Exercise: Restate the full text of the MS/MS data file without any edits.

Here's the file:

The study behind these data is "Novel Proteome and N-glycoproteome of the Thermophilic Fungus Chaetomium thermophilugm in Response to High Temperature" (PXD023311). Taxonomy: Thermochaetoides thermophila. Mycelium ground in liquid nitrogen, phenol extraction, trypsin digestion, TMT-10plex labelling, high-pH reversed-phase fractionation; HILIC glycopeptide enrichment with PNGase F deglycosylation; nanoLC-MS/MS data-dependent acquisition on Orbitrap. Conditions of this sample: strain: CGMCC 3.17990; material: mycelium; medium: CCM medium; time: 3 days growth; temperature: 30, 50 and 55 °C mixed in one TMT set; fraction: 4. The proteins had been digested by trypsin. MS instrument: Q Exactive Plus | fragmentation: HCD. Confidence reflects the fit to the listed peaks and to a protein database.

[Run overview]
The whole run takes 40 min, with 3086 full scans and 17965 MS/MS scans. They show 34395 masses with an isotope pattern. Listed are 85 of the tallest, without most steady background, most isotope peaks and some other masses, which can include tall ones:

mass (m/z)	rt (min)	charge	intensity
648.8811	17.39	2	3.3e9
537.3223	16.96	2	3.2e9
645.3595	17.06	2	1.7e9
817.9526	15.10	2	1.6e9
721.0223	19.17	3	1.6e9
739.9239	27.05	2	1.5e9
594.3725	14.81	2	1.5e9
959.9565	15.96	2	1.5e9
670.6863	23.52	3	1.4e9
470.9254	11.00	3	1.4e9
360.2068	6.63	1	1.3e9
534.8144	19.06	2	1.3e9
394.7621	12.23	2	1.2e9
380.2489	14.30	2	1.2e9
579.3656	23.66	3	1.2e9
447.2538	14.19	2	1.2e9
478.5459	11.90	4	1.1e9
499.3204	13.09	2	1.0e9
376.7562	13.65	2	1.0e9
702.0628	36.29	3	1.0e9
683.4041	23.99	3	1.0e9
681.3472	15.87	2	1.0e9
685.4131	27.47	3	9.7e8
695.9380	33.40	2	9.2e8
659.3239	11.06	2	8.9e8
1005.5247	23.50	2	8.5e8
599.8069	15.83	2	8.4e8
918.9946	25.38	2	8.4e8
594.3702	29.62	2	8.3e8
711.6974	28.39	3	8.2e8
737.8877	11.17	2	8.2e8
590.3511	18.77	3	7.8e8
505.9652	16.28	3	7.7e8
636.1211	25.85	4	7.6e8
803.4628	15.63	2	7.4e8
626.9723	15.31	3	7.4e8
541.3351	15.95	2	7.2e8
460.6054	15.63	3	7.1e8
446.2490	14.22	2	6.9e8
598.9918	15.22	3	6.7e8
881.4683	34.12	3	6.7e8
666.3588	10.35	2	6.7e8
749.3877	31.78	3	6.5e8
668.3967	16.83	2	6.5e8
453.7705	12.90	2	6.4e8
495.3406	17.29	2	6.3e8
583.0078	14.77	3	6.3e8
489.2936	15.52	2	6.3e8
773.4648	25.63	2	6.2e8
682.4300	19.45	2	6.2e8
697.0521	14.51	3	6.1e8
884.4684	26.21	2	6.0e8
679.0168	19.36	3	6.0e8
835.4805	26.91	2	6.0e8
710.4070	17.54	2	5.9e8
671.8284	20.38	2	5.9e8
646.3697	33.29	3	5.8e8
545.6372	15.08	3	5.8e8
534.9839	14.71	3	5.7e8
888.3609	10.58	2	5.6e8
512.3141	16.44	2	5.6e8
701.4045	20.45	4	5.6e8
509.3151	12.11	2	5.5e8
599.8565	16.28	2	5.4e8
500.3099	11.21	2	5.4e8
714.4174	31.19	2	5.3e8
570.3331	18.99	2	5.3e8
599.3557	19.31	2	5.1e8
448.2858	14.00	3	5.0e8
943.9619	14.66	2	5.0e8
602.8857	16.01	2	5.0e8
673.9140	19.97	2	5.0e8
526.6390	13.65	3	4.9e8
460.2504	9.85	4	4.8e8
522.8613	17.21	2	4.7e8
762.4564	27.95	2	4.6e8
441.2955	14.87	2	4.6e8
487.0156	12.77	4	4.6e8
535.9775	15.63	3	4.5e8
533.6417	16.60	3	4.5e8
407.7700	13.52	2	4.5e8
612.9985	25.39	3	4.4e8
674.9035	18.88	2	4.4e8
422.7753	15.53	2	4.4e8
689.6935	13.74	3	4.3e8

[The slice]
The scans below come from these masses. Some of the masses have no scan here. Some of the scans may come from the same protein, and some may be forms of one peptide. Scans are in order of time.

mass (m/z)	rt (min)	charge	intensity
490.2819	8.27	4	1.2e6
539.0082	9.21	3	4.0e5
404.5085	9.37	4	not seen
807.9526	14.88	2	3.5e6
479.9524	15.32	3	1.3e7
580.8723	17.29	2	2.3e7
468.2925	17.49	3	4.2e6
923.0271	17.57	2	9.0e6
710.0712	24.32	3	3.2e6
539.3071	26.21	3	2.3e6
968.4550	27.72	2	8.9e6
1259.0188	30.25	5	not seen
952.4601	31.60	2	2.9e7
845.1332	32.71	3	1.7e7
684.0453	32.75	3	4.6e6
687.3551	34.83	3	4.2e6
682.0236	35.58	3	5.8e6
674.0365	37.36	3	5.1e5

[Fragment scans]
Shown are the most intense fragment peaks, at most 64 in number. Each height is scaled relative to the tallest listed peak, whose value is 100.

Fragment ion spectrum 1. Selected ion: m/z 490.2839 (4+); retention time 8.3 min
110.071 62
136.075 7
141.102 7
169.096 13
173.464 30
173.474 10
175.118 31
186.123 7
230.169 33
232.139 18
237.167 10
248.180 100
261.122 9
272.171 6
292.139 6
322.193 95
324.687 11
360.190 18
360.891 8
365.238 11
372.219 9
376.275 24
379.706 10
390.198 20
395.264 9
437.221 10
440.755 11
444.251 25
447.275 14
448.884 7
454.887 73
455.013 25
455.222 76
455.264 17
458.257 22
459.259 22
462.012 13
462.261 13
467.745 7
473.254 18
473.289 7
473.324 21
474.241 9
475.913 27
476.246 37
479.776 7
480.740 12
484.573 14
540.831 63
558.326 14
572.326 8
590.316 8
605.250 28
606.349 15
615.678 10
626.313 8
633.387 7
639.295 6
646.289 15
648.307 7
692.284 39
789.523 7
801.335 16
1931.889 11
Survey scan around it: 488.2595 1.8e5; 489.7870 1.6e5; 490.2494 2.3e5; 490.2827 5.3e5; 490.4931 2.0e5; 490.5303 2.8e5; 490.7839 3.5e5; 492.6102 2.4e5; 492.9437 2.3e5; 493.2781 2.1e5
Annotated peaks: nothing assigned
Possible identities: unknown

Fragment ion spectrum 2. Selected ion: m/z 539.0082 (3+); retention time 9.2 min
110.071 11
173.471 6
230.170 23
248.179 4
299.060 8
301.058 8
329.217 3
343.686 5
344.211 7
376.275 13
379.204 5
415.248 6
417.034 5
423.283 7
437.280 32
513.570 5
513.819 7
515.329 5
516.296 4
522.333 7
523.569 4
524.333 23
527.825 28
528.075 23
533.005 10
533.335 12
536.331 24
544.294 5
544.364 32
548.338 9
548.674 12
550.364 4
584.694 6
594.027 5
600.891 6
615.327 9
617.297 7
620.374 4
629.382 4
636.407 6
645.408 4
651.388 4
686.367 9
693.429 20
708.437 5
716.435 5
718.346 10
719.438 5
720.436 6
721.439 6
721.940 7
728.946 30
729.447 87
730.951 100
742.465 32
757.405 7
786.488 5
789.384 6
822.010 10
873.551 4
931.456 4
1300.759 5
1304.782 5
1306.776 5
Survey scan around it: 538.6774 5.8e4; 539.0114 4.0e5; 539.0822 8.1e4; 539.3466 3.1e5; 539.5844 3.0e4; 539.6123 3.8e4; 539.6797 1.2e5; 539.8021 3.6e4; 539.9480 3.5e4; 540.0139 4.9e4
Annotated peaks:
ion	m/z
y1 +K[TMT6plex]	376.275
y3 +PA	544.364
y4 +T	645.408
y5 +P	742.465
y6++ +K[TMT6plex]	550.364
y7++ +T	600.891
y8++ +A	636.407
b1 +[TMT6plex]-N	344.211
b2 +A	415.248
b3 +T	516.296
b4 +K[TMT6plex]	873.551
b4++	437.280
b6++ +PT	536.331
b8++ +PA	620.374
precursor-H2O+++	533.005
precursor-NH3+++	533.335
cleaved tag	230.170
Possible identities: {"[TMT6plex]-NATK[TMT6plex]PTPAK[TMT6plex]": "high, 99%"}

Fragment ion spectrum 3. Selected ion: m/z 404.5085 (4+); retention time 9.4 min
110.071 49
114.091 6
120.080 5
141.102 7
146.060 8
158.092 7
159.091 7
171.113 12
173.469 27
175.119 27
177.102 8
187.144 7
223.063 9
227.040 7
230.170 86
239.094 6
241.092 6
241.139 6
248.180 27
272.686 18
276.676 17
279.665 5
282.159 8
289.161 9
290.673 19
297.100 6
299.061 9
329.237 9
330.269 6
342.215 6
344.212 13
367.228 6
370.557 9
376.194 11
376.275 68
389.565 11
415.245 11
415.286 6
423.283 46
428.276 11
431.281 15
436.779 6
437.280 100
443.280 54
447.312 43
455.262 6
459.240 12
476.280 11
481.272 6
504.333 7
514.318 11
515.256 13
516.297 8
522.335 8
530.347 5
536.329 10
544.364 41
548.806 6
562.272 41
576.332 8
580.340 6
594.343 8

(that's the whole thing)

The study behind these data is "Novel Proteome and N-glycoproteome of the Thermophilic Fungus Chaetomium thermophilugm in Response to High Temperature" (PXD023311). Taxonomy: Thermochaetoides thermophila. Mycelium ground in liquid nitrogen, phenol extraction, trypsin digestion, TMT-10plex labelling, high-pH reversed-phase fractionation; HILIC glycopeptide enrichment with PNGase F deglycosylation; nanoLC-MS/MS data-dependent acquisition on Orbitrap. Conditions of this sample: strain: CGMCC 3.17990; material: mycelium; medium: CCM medium; time: 3 days growth; temperature: 30, 50 and 55 °C mixed in one TMT set; fraction: 4. The proteins had been digested by trypsin. MS instrument: Q Exactive Plus | fragmentation: HCD. Confidence reflects the fit to the listed peaks and to a protein database.

[Run overview]
The whole run takes 40 min, with 3086 full scans and 17965 MS/MS scans. They show 34395 masses with an isotope pattern. Listed are 85 of the tallest, without most steady background, most isotope peaks and some other masses, which can include tall ones:

mass (m/z)	rt (min)	charge	intensity
648.8811	17.39	2	3.3e9
537.3223	16.96	2	3.2e9
645.3595	17.06	2	1.7e9
817.9526	15.10	2	1.6e9
721.0223	19.17	3	1.6e9
739.9239	27.05	2	1.5e9
594.3725	14.81	2	1.5e9
959.9565	15.96	2	1.5e9
670.6863	23.52	3	1.4e9
470.9254	11.00	3	1.4e9
360.2068	6.63	1	1.3e9
534.8144	19.06	2	1.3e9
394.7621	12.23	2	1.2e9
380.2489	14.30	2	1.2e9
579.3656	23.66	3	1.2e9
447.2538	14.19	2	1.2e9
478.5459	11.90	4	1.1e9
499.3204	13.09	2	1.0e9
376.7562	13.65	2	1.0e9
702.0628	36.29	3	1.0e9
683.4041	23.99	3	1.0e9
681.3472	15.87	2	1.0e9
685.4131	27.47	3	9.7e8
695.9380	33.40	2	9.2e8
659.3239	11.06	2	8.9e8
1005.5247	23.50	2	8.5e8
599.8069	15.83	2	8.4e8
918.9946	25.38	2	8.4e8
594.3702	29.62	2	8.3e8
711.6974	28.39	3	8.2e8
737.8877	11.17	2	8.2e8
590.3511	18.77	3	7.8e8
505.9652	16.28	3	7.7e8
636.1211	25.85	4	7.6e8
803.4628	15.63	2	7.4e8
626.9723	15.31	3	7.4e8
541.3351	15.95	2	7.2e8
460.6054	15.63	3	7.1e8
446.2490	14.22	2	6.9e8
598.9918	15.22	3	6.7e8
881.4683	34.12	3	6.7e8
666.3588	10.35	2	6.7e8
749.3877	31.78	3	6.5e8
668.3967	16.83	2	6.5e8
453.7705	12.90	2	6.4e8
495.3406	17.29	2	6.3e8
583.0078	14.77	3	6.3e8
489.2936	15.52	2	6.3e8
773.4648	25.63	2	6.2e8
682.4300	19.45	2	6.2e8
697.0521	14.51	3	6.1e8
884.4684	26.21	2	6.0e8
679.0168	19.36	3	6.0e8
835.4805	26.91	2	6.0e8
710.4070	17.54	2	5.9e8
671.8284	20.38	2	5.9e8
646.3697	33.29	3	5.8e8
545.6372	15.08	3	5.8e8
534.9839	14.71	3	5.7e8
888.3609	10.58	2	5.6e8
512.3141	16.44	2	5.6e8
701.4045	20.45	4	5.6e8
509.3151	12.11	2	5.5e8
599.8565	16.28	2	5.4e8
500.3099	11.21	2	5.4e8
714.4174	31.19	2	5.3e8
570.3331	18.99	2	5.3e8
599.3557	19.31	2	5.1e8
448.2858	14.00	3	5.0e8
943.9619	14.66	2	5.0e8
602.8857	16.01	2	5.0e8
673.9140	19.97	2	5.0e8
526.6390	13.65	3	4.9e8
460.2504	9.85	4	4.8e8
522.8613	17.21	2	4.7e8
762.4564	27.95	2	4.6e8
441.2955	14.87	2	4.6e8
487.0156	12.77	4	4.6e8
535.9775	15.63	3	4.5e8
533.6417	16.60	3	4.5e8
407.7700	13.52	2	4.5e8
612.9985	25.39	3	4.4e8
674.9035	18.88	2	4.4e8
422.7753	15.53	2	4.4e8
689.6935	13.74	3	4.3e8

[The slice]
The scans below come from these masses. Some of the masses have no scan here. Some of the scans may come from the same protein, and some may be forms of one peptide. Scans are in order of time.

mass (m/z)	rt (min)	charge	intensity
490.2819	8.27	4	1.2e6
539.0082	9.21	3	4.0e5
404.5085	9.37	4	not seen
807.9526	14.88	2	3.5e6
479.9524	15.32	3	1.3e7
580.8723	17.29	2	2.3e7
468.2925	17.49	3	4.2e6
923.0271	17.57	2	9.0e6
710.0712	24.32	3	3.2e6
539.3071	26.21	3	2.3e6
968.4550	27.72	2	8.9e6
1259.0188	30.25	5	not seen
952.4601	31.60	2	2.9e7
845.1332	32.71	3	1.7e7
684.0453	32.75	3	4.6e6
687.3551	34.83	3	4.2e6
682.0236	35.58	3	5.8e6
674.0365	37.36	3	5.1e5

[Fragment scans]
Shown are the most intense fragment peaks, at most 64 in number. Each height is scaled relative to the tallest listed peak, whose value is 100.

Fragment ion spectrum 1. Selected ion: m/z 490.2839 (4+); retention time 8.3 min
110.071 62
136.075 7
141.102 7
169.096 13
173.464 30
173.474 10
175.118 31
186.123 7
230.169 33
232.139 18
237.167 10
248.180 100
261.122 9
272.171 6
292.139 6
322.193 95
324.687 11
360.190 18
360.891 8
365.238 11
372.219 9
376.275 24
379.706 10
390.198 20
395.264 9
437.221 10
440.755 11
444.251 25
447.275 14
448.884 7
454.887 73
455.013 25
455.222 76
455.264 17
458.257 22
459.259 22
462.012 13
462.261 13
467.745 7
473.254 18
473.289 7
473.324 21
474.241 9
475.913 27
476.246 37
479.776 7
480.740 12
484.573 14
540.831 63
558.326 14
572.326 8
590.316 8
605.250 28
606.349 15
615.678 10
626.313 8
633.387 7
639.295 6
646.289 15
648.307 7
692.284 39
789.523 7
801.335 16
1931.889 11
Survey scan around it: 488.2595 1.8e5; 489.7870 1.6e5; 490.2494 2.3e5; 490.2827 5.3e5; 490.4931 2.0e5; 490.5303 2.8e5; 490.7839 3.5e5; 492.6102 2.4e5; 492.9437 2.3e5; 493.2781 2.1e5
Annotated peaks: nothing assigned
Possible identities: unknown

Fragment ion spectrum 2. Selected ion: m/z 539.0082 (3+); retention time 9.2 min
110.071 11
173.471 6
230.170 23
248.179 4
299.060 8
301.058 8
329.217 3
343.686 5
344.211 7
376.275 13
379.204 5
415.248 6
417.034 5
423.283 7
437.280 32
513.570 5
513.819 7
515.329 5
516.296 4
522.333 7
523.569 4
524.333 23
527.825 28
528.075 23
533.005 10
533.335 12
536.331 24
544.294 5
544.364 32
548.338 9
548.674 12
550.364 4
584.694 6
594.027 5
600.891 6
615.327 9
617.297 7
620.374 4
629.382 4
636.407 6
645.408 4
651.388 4
686.367 9
693.429 20
708.437 5
716.435 5
718.346 10
719.438 5
720.436 6
721.439 6
721.940 7
728.946 30
729.447 87
730.951 100
742.465 32
757.405 7
786.488 5
789.384 6
822.010 10
873.551 4
931.456 4
1300.759 5
1304.782 5
1306.776 5
Survey scan around it: 538.6774 5.8e4; 539.0114 4.0e5; 539.0822 8.1e4; 539.3466 3.1e5; 539.5844 3.0e4; 539.6123 3.8e4; 539.6797 1.2e5; 539.8021 3.6e4; 539.9480 3.5e4; 540.0139 4.9e4
Annotated peaks:
ion	m/z
y1 +K[TMT6plex]	376.275
y3 +PA	544.364
y4 +T	645.408
y5 +P	742.465
y6++ +K[TMT6plex]	550.364
y7++ +T	600.891
y8++ +A	636.407
b1 +[TMT6plex]-N	344.211
b2 +A	415.248
b3 +T	516.296
b4 +K[TMT6plex]	873.551
b4++	437.280
b6++ +PT	536.331
b8++ +PA	620.374
precursor-H2O+++	533.005
precursor-NH3+++	533.335
cleaved tag	230.170
Possible identities: {"[TMT6plex]-NATK[TMT6plex]PTPAK[TMT6plex]": "high, 99%"}

Fragment ion spectrum 3. Selected ion: m/z 404.5085 (4+); retention time 9.4 min
110.071 49
114.091 6
120.080 5
141.102 7
146.060 8
158.092 7
159.091 7
171.113 12
173.469 27
175.119 27
177.102 8
187.144 7
223.063 9
227.040 7
230.170 86
239.094 6
241.092 6
241.139 6
248.180 27
272.686 18
276.676 17
279.665 5
282.159 8
289.161 9
290.673 19
297.100 6
299.061 9
329.237 9
330.269 6
342.215 6
344.212 13
367.228 6
370.557 9
376.194 11
376.275 68
389.565 11
415.245 11
415.286 6
423.283 46
428.276 11
431.281 15
436.779 6
437.280 100
443.280 54
447.312 43
455.262 6
459.240 12
476.280 11
481.272 6
504.333 7
514.318 11
515.256 13
516.297 8
522.335 8
530.347 5
536.329 10
544.364 41
548.806 6
562.272 41
576.332 8
580.340 6
594.343 8